By the way, I suspect that your communiqué constitutes a bad-faith (indeed corrupt) effort to suggest that the provisions of MCL 205.21 and following are applicable to this situation, in order to mire my claim in an administrative protocol by which the return of my property can be interminably delayed, and to possibly shift the burdens in any eventual judicial contest.  However, the provisions of MCL 205.21 and following do not apply, since, contrary to your deliberate misstatement of the facts and as noted above, I did make (and timely file) my MI1040 for 2004.

 

Finally, don't forget that per the provisions of MCL 205.30, interest began accumulating on the money owed me by the state as of May 30th, 2005.

 

 

Peter E. Hendrickson

11/01/05

 

Attachments

"Proposed Tax Due" correspondence

My MI1040 and proof of its timely receipt at the Michigan Dept. of Treasury

 

(NOTES: Under Michigan law, the testimony on a state return constitutes testimony as to the relevant content of the corresponding federal return, and the state's suggestion that it has received legally meaningful information regarding my federal return from the IRS on the basis of which a tax due figure higher than the -0- on my MI1040 could be computed is no less nonsense than its assertion that it never received my MI1040.  Not only does the IRS, as it struggles to find a way around my federal return in much the same way that Michigan seeks to evade my state filing (and with a similar regard for its ethical and legal obligations), report that my 2004 federal return is "Still under review" (after nearly seven months now), but it is in any case incapable of executing a return contrary to the one that I have already timely filed, and from which the relevant figures on my MI1040 are derived.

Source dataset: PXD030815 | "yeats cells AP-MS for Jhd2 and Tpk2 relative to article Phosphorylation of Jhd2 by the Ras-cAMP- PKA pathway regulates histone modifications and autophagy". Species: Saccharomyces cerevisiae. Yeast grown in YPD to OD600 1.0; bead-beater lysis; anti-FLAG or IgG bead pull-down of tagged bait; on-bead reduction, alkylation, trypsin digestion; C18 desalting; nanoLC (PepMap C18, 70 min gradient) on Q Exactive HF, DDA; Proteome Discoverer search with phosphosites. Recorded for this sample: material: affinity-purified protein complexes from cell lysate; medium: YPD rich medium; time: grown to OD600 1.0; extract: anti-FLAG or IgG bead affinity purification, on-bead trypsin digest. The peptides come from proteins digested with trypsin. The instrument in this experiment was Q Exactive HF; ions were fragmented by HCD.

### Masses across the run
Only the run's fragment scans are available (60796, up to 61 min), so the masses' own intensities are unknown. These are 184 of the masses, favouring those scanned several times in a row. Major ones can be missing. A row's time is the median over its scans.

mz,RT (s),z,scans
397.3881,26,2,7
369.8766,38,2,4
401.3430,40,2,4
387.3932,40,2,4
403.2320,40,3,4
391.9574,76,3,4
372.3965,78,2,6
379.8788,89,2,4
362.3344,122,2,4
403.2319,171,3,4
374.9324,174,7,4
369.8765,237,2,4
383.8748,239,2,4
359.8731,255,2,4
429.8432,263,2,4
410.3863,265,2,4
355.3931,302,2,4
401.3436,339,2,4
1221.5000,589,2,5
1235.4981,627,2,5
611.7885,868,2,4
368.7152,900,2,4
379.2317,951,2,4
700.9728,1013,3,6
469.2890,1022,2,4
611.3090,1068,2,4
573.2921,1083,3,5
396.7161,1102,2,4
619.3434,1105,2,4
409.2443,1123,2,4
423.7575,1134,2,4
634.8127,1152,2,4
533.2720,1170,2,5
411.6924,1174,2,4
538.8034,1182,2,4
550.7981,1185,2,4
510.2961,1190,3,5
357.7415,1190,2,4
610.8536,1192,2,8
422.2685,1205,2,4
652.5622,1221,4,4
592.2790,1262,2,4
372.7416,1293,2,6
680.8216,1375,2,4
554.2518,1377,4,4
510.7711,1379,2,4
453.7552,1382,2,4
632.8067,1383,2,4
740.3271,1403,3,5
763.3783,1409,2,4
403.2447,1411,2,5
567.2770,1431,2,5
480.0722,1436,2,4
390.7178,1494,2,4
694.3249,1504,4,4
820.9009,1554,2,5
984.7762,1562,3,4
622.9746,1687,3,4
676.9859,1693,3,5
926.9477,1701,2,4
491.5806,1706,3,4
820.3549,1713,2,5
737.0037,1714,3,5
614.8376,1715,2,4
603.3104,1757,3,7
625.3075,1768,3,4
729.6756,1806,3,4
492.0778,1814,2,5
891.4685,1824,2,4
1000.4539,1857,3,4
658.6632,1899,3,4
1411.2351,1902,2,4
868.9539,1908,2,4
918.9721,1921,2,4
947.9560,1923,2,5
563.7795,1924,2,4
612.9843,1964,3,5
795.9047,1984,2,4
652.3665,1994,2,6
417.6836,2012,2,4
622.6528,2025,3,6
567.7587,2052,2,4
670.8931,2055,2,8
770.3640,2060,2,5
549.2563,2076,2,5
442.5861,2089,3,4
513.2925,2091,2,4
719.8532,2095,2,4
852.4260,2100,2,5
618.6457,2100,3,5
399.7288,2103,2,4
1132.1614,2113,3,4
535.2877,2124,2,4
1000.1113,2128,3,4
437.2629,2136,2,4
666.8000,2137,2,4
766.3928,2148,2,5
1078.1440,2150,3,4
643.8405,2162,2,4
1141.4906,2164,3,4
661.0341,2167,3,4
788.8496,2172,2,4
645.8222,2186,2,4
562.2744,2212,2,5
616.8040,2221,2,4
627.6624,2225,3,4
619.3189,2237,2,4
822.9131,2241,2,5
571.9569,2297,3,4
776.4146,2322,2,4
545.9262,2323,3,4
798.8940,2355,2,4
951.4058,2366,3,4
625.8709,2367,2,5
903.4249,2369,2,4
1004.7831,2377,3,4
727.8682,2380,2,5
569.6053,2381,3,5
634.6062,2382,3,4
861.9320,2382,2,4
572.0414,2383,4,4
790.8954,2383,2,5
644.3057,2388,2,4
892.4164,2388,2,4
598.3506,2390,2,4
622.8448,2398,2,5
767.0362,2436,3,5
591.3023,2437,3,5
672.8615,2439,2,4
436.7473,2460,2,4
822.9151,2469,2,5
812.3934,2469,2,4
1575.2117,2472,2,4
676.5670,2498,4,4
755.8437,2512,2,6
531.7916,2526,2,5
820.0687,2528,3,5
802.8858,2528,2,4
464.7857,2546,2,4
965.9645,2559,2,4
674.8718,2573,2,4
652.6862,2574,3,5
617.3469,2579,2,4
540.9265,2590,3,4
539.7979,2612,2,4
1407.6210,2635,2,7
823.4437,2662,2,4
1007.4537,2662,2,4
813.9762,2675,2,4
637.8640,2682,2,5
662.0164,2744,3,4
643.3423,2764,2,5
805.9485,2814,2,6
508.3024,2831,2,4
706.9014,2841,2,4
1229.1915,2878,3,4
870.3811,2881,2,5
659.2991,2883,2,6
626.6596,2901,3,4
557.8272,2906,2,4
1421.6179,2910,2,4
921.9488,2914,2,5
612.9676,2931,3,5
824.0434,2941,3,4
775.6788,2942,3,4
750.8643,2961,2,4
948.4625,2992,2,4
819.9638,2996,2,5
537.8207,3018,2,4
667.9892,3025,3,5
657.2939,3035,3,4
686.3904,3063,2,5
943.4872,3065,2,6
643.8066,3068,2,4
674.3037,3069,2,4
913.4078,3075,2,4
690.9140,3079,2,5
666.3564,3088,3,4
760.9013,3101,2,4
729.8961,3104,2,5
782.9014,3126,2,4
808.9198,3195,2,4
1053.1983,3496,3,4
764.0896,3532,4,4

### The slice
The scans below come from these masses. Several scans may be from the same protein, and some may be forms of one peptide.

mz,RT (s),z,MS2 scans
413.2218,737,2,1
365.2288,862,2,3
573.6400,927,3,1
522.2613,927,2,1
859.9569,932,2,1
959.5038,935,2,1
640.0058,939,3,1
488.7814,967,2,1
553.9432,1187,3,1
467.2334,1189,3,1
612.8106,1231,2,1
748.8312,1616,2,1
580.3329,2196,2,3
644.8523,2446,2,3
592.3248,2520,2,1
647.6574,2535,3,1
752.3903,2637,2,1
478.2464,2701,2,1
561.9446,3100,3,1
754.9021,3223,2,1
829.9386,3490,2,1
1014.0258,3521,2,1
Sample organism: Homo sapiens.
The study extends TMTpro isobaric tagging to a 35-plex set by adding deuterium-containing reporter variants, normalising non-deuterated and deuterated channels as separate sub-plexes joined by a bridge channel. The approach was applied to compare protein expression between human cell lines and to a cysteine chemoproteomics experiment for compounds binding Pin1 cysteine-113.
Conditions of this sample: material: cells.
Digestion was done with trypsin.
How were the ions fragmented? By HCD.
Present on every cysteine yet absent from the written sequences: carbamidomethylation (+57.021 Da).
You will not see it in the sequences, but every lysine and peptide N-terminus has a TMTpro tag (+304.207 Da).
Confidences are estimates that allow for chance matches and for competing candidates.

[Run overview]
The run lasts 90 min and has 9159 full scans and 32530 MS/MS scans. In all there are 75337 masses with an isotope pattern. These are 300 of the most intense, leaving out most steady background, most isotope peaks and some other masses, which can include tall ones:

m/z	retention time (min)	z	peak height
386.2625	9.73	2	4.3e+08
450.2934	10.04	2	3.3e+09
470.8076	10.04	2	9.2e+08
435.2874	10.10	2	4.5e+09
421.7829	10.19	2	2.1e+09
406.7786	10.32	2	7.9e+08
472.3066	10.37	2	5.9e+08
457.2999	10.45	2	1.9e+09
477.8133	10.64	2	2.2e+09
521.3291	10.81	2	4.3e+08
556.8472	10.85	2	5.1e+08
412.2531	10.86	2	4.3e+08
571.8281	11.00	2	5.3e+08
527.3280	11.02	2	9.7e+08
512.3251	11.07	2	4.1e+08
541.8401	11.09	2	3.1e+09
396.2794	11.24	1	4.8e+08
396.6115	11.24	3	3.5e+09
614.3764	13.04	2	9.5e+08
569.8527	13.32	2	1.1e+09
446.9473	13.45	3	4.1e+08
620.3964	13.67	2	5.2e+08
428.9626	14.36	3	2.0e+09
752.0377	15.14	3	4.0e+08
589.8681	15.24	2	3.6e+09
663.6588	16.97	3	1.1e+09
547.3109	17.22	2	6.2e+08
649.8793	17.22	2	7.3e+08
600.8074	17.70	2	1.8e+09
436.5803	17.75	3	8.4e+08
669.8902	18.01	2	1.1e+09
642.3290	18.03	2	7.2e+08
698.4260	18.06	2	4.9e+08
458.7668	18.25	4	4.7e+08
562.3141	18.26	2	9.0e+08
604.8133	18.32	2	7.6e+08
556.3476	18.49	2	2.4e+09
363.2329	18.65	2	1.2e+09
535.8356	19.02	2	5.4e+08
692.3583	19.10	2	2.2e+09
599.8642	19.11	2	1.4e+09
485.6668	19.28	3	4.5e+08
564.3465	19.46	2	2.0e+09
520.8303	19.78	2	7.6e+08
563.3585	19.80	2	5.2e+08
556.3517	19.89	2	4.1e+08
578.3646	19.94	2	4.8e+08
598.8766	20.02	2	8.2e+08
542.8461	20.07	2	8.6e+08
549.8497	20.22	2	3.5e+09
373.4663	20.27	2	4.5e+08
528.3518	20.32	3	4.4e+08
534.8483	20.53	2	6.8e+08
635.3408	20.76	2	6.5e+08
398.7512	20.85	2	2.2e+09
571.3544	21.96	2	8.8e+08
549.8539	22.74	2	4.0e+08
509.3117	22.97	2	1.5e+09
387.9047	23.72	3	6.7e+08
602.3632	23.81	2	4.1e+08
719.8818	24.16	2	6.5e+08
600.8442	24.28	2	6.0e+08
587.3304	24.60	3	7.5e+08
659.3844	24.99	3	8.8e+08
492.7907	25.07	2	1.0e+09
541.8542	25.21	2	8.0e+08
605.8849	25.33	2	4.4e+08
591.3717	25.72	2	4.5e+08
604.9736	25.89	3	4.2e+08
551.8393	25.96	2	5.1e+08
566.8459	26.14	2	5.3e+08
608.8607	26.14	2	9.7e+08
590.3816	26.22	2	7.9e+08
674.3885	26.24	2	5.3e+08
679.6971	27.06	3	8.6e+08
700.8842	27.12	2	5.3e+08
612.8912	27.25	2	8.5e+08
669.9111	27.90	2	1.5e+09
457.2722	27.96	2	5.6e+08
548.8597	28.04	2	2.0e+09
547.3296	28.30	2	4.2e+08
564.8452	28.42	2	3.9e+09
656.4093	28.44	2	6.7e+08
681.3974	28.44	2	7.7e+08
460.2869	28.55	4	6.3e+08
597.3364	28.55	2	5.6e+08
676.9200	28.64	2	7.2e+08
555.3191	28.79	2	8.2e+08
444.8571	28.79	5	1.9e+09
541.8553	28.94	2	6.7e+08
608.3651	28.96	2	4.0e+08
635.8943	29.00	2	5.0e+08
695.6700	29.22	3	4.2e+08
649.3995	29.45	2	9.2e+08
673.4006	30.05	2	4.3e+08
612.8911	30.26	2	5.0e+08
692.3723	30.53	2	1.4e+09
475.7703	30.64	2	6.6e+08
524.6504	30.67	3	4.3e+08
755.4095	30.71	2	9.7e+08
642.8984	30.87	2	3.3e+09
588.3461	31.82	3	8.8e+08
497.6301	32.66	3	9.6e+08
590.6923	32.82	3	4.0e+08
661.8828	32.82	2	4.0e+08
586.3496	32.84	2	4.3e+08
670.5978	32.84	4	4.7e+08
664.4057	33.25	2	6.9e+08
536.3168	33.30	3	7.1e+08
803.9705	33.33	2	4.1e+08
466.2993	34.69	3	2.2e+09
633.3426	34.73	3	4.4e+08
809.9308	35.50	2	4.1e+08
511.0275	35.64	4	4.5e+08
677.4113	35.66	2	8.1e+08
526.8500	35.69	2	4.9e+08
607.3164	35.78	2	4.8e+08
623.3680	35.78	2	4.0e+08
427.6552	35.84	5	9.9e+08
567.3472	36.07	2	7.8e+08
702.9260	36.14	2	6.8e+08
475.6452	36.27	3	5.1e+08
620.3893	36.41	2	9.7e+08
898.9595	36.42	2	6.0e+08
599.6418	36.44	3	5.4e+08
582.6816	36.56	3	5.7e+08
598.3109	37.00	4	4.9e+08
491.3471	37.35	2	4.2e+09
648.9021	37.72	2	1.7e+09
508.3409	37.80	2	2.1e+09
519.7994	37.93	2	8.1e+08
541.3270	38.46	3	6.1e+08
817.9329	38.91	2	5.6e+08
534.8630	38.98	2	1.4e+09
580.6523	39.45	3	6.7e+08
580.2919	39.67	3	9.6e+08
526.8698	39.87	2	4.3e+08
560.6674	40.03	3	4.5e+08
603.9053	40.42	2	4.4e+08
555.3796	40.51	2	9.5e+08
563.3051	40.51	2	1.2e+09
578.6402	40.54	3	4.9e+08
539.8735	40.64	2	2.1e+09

The language of the Michigan Code section MCL 205.21 to which I refer is, pertinently, as follows:

(1) If a taxpayer fails or refuses to make a return or payment as required, in whole or in part, or if the department has reason to believe that a return made or payment does not supply sufficient information for an accurate determination of the amount of tax due, the department may obtain information on which to base an assessment of the tax.

(2) In carrying out this section, the department and the taxpayer shall comply with the following procedure:

(a) The department shall send to the taxpayer a letter of inquiry stating, in a courteous and nonintimidating manner, the department's opinion that the taxpayer needs to furnish further information or owes taxes to the state, and the reason for that opinion. A letter of inquiry shall also explain the procedure by which the person may initiate communication with the department to resolve any dispute.

(b) If the dispute is not resolved within 30 days after the department sends the taxpayer a letter of inquiry or if a letter of inquiry is not required pursuant to subdivision (a), the department, after determining the amount of tax due from a taxpayer, shall give notice to the taxpayer of its intent to assess the tax.

The section, and those following, go on to provide for informal conferences, appeals, etc., etc.-- all predicated, of course, on the assertion that no return was filed (or that one which was filed lacks information supporting the tax-due figure calculated and recorded thereon).)